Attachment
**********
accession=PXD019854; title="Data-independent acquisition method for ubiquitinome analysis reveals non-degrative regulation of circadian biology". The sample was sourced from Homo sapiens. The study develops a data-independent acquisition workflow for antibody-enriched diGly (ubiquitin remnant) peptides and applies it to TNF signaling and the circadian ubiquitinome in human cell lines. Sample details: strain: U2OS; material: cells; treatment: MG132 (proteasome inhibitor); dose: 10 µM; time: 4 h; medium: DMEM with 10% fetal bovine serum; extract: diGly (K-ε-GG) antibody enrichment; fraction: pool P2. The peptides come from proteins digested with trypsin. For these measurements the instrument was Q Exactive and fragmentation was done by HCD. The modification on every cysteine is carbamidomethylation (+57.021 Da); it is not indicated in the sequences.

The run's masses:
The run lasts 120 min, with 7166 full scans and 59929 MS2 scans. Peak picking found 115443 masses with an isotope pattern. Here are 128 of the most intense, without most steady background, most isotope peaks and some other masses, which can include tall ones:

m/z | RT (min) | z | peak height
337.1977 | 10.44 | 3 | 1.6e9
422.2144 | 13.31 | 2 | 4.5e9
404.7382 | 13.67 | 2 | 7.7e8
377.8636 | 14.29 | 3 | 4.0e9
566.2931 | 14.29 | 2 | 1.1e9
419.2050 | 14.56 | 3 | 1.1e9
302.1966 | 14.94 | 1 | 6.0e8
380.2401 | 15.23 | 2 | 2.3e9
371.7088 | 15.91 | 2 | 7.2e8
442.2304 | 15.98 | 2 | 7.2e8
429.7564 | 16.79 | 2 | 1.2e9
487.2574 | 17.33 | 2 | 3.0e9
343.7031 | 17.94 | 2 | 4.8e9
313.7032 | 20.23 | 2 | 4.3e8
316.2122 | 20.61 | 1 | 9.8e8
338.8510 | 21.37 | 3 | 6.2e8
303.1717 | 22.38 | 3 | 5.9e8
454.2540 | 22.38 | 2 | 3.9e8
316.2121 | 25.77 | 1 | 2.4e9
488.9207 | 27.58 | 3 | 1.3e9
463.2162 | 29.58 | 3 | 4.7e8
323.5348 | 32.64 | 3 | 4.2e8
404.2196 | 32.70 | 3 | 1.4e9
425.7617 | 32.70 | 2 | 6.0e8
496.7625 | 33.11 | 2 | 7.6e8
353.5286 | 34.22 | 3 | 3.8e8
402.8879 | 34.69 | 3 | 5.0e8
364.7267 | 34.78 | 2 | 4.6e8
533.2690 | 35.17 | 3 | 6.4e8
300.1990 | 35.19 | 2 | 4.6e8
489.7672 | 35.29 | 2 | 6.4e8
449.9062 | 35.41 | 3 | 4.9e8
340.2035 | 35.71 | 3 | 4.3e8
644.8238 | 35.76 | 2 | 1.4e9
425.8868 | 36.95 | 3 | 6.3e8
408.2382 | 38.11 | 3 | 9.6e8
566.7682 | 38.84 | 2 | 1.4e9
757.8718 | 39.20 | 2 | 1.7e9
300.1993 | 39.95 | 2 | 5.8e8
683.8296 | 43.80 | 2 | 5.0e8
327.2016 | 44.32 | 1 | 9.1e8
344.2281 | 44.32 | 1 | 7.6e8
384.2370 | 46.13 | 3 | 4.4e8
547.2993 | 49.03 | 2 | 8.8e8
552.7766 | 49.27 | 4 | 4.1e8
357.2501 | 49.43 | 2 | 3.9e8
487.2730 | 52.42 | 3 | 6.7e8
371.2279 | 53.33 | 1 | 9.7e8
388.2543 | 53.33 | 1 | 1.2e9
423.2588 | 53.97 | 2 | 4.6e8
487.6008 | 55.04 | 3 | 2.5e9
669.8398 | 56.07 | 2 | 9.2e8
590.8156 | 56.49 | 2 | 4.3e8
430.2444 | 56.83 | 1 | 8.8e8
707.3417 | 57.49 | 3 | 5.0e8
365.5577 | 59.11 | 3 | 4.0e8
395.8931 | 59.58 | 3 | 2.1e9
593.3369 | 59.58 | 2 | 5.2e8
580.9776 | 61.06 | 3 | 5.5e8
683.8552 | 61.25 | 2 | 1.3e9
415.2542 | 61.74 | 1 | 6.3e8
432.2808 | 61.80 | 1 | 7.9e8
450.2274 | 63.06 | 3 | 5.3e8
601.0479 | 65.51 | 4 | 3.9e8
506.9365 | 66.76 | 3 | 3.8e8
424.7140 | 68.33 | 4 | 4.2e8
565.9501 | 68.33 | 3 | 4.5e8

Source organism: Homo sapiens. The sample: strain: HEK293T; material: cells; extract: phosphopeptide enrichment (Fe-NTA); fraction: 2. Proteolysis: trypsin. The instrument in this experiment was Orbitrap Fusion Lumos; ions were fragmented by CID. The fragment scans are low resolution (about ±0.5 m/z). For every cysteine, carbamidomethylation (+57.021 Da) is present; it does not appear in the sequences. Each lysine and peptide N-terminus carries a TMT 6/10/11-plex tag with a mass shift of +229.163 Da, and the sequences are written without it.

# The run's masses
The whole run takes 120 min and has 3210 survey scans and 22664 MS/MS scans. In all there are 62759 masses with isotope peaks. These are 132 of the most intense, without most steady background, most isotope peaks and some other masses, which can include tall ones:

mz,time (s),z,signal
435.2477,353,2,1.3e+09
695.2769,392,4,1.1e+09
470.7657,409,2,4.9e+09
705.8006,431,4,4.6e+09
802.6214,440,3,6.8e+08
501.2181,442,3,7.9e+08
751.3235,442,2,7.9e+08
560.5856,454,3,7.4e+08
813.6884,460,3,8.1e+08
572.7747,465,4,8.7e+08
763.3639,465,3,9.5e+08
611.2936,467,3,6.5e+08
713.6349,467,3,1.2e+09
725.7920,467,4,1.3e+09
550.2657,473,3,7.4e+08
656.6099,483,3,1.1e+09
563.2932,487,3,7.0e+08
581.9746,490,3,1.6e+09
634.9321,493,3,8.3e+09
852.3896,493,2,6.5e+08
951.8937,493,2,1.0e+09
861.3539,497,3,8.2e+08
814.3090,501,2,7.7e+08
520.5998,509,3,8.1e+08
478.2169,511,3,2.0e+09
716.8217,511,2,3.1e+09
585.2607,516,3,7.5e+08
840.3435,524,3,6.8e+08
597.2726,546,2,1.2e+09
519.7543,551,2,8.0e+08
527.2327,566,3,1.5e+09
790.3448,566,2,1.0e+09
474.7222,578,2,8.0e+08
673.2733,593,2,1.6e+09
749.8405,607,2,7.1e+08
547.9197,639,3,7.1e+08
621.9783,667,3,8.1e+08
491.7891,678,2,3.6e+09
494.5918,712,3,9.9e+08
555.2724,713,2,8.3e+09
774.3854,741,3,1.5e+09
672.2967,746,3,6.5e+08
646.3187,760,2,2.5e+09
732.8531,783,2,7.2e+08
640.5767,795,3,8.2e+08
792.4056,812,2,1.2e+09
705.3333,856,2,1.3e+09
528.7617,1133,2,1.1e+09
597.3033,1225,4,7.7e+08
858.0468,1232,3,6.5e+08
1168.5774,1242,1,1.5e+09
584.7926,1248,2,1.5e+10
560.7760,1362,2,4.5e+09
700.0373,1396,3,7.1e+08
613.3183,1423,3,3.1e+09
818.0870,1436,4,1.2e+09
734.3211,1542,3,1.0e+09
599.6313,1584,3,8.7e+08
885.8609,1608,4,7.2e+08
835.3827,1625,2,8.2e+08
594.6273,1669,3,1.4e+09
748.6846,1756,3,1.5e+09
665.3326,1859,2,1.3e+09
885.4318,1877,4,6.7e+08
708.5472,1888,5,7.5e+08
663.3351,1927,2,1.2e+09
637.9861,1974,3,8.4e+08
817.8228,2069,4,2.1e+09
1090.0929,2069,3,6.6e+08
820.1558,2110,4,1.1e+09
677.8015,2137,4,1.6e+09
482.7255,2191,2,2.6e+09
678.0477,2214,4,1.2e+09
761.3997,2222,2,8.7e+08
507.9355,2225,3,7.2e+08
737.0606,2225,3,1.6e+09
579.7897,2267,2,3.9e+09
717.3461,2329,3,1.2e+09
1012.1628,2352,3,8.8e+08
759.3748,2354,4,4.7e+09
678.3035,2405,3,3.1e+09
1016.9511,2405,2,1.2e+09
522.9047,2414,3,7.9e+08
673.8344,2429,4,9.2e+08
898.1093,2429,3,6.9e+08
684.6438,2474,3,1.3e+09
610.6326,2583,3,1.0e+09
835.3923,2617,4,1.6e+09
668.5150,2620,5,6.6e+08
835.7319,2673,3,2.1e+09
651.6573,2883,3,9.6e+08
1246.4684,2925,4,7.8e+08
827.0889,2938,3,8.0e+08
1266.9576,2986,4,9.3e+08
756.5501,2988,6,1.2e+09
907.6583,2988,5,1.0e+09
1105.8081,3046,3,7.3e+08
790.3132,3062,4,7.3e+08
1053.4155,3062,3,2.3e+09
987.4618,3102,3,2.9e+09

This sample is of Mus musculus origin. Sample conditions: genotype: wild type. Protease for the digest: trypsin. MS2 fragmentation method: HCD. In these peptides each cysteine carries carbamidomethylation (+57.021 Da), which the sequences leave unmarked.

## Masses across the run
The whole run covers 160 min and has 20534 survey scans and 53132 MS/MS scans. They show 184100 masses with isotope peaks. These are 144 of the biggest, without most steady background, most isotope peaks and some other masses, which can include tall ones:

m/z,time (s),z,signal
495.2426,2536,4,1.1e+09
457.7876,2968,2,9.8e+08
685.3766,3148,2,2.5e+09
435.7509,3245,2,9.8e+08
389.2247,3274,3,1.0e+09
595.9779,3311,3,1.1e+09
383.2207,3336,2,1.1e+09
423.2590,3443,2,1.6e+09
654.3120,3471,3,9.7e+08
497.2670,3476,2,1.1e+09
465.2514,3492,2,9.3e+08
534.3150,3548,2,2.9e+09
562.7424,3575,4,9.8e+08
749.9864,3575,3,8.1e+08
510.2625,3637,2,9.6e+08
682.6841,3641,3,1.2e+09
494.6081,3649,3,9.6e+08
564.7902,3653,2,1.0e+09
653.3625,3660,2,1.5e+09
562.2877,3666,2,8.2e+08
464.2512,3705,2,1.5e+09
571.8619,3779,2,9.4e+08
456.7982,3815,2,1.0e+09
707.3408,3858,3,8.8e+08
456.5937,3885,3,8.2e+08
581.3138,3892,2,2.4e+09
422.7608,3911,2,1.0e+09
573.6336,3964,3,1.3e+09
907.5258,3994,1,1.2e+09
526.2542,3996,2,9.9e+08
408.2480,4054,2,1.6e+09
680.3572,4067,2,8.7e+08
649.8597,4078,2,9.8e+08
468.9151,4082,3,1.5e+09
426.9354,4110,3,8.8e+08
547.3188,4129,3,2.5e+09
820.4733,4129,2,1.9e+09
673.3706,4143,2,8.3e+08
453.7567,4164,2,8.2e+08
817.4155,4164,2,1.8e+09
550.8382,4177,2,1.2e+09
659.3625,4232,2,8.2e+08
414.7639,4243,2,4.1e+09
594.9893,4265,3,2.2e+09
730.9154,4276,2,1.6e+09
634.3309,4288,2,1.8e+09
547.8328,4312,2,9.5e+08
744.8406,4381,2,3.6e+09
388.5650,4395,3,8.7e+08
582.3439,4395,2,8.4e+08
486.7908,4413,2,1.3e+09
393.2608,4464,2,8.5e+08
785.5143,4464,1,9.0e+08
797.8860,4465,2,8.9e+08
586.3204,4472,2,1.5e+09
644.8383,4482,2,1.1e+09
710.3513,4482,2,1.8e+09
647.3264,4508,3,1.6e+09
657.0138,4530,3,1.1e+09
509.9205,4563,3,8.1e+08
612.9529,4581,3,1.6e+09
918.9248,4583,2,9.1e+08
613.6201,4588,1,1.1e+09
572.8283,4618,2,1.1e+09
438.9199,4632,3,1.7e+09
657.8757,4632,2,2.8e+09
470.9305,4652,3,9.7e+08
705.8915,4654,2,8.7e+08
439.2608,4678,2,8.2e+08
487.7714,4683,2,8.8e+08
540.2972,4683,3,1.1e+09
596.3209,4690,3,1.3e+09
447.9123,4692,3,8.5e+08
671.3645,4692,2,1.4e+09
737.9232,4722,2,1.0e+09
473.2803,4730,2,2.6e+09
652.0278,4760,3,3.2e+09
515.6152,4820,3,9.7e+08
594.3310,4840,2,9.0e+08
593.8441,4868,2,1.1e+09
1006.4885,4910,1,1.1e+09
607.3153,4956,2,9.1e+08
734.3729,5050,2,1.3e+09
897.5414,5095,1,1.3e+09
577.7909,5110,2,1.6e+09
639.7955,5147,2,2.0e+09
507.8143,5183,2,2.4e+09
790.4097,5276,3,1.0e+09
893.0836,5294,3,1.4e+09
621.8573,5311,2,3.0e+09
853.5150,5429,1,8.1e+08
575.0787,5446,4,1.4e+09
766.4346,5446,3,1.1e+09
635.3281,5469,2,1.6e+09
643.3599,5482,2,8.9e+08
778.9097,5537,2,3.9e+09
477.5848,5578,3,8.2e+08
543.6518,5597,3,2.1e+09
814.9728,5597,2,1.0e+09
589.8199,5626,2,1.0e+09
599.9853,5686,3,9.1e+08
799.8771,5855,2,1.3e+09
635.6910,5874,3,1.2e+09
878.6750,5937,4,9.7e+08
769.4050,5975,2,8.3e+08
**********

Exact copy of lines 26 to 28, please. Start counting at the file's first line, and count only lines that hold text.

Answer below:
323.5348 | 32.64 | 3 | 4.2e8
404.2196 | 32.70 | 3 | 1.4e9
425.7617 | 32.70 | 2 | 6.0e8